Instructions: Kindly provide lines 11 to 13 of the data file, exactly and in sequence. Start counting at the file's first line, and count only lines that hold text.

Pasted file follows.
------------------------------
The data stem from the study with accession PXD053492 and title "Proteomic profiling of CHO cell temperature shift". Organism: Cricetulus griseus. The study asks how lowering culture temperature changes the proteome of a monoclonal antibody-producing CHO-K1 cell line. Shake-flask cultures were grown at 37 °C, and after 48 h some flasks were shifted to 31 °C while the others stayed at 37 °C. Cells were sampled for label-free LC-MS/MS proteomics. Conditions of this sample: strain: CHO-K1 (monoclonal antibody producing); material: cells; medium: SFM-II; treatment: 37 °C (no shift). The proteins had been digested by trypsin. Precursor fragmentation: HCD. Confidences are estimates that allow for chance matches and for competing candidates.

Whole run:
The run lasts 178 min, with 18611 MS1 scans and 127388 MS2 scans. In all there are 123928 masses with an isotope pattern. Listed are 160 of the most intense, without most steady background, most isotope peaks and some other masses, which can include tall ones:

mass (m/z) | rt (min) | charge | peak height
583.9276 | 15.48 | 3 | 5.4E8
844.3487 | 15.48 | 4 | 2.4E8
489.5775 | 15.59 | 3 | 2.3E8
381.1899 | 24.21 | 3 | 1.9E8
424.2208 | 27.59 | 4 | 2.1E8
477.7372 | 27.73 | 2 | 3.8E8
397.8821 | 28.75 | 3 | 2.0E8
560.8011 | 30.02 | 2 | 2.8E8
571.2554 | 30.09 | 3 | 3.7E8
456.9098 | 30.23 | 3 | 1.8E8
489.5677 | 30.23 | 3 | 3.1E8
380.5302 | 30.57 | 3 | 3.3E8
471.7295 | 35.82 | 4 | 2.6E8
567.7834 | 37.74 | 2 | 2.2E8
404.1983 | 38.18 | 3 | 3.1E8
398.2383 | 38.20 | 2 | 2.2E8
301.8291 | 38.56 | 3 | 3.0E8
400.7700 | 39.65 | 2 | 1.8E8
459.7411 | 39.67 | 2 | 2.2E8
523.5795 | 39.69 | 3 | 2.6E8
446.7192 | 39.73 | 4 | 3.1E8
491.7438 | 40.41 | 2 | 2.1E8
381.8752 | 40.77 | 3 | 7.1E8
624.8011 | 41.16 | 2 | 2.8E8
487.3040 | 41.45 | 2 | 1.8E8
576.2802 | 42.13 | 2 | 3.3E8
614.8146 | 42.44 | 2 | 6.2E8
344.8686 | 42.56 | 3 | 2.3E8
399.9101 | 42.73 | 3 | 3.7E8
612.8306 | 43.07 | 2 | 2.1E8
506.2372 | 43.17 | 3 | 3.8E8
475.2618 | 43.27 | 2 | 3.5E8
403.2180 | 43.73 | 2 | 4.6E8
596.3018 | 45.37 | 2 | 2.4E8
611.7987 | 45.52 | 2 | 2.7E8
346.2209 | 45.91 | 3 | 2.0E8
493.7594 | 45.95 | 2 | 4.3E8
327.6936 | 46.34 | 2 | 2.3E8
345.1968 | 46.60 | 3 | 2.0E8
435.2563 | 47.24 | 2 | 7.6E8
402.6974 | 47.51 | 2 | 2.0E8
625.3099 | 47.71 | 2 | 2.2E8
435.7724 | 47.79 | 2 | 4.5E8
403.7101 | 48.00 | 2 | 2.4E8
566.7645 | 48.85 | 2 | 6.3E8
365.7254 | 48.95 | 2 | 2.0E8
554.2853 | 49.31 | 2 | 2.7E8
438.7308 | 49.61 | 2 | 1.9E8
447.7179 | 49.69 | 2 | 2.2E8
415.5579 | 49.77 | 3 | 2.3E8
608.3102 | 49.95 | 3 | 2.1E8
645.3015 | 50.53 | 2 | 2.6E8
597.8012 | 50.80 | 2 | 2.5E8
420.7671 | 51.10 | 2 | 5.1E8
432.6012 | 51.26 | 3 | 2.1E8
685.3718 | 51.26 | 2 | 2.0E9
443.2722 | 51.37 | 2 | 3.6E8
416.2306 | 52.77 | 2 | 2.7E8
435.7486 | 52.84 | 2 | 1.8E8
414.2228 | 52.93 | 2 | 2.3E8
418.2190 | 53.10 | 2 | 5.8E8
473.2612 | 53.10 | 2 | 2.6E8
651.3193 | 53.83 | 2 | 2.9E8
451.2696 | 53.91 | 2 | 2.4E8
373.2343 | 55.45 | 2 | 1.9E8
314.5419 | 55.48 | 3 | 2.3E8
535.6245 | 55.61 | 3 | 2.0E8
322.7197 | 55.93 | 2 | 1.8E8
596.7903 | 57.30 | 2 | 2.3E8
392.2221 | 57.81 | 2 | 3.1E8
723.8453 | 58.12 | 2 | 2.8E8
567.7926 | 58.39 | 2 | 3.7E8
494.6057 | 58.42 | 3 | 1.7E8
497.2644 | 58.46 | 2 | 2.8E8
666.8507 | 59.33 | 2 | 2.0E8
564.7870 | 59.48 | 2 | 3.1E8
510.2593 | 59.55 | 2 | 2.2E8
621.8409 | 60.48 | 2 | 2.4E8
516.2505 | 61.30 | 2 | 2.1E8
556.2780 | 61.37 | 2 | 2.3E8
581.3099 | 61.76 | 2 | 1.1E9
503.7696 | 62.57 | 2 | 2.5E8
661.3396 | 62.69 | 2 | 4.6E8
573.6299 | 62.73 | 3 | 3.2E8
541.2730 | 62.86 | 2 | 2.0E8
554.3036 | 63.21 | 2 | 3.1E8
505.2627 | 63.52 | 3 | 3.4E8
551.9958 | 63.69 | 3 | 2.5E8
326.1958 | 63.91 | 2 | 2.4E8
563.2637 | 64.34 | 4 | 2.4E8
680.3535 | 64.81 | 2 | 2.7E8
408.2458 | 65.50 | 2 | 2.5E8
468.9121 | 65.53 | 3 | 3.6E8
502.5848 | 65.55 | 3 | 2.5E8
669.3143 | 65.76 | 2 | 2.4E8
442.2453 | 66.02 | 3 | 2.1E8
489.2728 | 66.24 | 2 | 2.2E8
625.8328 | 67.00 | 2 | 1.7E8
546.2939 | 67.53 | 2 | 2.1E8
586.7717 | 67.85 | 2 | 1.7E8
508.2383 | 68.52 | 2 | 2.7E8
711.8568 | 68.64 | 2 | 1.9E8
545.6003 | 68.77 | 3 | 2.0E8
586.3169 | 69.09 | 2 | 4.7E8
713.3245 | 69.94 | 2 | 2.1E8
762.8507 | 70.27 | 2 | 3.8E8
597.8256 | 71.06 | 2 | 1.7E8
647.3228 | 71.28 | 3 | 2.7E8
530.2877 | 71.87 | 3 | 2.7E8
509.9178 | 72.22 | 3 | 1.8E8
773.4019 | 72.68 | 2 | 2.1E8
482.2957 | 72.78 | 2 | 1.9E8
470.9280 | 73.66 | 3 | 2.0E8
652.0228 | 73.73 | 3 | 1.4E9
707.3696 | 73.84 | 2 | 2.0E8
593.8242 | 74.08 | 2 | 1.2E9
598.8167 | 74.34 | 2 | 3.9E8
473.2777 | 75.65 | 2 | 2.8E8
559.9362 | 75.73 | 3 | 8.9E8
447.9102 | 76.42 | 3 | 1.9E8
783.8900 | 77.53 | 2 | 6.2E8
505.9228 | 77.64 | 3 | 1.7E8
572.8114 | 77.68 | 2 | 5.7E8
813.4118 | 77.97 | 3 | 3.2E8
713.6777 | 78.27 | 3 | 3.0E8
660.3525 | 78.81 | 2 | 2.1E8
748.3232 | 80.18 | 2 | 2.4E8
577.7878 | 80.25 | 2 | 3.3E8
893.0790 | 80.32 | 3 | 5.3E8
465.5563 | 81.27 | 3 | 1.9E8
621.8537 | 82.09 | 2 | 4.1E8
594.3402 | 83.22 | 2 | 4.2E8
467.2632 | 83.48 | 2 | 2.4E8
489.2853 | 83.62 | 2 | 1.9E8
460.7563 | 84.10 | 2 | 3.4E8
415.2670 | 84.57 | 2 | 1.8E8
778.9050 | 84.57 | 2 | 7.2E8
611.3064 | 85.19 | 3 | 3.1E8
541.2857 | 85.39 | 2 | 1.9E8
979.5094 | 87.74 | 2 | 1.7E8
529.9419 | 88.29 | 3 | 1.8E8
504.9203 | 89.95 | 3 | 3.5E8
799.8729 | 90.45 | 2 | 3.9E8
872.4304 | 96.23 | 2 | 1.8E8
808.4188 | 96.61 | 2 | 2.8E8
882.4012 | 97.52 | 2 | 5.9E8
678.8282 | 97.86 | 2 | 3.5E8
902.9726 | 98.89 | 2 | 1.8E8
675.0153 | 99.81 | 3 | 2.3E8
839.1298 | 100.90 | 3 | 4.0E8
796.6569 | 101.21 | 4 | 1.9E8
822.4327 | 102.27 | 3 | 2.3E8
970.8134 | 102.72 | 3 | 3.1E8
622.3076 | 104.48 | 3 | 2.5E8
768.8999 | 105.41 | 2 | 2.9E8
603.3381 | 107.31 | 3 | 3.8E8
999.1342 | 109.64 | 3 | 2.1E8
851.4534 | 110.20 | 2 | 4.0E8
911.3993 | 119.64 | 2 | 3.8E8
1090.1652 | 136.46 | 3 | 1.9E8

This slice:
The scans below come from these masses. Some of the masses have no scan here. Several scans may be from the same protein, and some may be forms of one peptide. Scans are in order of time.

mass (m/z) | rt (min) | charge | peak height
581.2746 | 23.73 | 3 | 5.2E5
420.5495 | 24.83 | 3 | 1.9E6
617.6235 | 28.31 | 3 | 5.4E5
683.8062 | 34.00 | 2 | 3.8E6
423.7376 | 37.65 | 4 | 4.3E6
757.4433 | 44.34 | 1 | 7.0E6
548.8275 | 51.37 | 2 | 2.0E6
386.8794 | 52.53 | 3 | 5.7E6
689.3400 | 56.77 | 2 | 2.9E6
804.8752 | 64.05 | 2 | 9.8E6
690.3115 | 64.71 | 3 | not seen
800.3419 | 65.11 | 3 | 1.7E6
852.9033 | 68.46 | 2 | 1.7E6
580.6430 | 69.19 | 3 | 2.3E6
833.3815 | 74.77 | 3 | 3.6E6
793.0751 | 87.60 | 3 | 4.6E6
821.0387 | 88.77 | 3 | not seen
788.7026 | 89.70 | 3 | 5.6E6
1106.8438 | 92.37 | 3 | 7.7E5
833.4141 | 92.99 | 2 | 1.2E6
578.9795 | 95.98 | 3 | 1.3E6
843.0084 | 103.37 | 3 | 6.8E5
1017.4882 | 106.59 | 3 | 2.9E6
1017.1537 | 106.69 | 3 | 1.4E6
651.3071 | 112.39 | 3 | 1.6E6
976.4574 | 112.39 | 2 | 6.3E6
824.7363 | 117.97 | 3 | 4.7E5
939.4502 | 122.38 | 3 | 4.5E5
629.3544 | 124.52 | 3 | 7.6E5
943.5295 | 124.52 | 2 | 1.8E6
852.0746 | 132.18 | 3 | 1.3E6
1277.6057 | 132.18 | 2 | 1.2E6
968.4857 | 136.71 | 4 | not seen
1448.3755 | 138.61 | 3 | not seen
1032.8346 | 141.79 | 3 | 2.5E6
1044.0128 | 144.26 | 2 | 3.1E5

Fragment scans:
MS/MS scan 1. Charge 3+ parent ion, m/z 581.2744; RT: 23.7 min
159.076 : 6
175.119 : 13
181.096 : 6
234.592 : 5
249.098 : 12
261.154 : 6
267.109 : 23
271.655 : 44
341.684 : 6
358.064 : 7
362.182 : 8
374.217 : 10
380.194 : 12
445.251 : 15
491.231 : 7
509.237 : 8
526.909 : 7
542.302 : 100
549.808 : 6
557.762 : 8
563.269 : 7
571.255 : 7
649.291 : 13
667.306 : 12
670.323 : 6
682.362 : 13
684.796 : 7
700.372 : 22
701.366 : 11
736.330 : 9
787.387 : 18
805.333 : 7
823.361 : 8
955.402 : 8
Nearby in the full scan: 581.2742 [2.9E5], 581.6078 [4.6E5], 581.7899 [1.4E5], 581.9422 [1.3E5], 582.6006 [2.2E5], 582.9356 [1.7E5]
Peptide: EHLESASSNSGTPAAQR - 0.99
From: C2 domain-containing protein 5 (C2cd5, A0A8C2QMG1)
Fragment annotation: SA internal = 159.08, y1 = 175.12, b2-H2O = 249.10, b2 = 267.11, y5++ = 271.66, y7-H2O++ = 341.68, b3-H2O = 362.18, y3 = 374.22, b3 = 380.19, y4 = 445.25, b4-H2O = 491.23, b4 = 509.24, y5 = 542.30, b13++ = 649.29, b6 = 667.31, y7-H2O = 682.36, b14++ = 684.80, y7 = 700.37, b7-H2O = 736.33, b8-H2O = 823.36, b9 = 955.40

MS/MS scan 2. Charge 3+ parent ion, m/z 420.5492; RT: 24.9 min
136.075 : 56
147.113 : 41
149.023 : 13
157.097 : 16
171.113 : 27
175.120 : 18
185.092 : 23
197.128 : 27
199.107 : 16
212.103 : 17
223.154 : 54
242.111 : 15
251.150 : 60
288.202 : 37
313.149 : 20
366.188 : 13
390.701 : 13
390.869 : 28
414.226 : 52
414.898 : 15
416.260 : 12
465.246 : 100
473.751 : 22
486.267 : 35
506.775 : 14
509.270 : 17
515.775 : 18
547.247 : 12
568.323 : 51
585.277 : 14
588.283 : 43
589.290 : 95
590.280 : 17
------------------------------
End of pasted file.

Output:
397.8821 | 28.75 | 3 | 2.0E8
560.8011 | 30.02 | 2 | 2.8E8
571.2554 | 30.09 | 3 | 3.7E8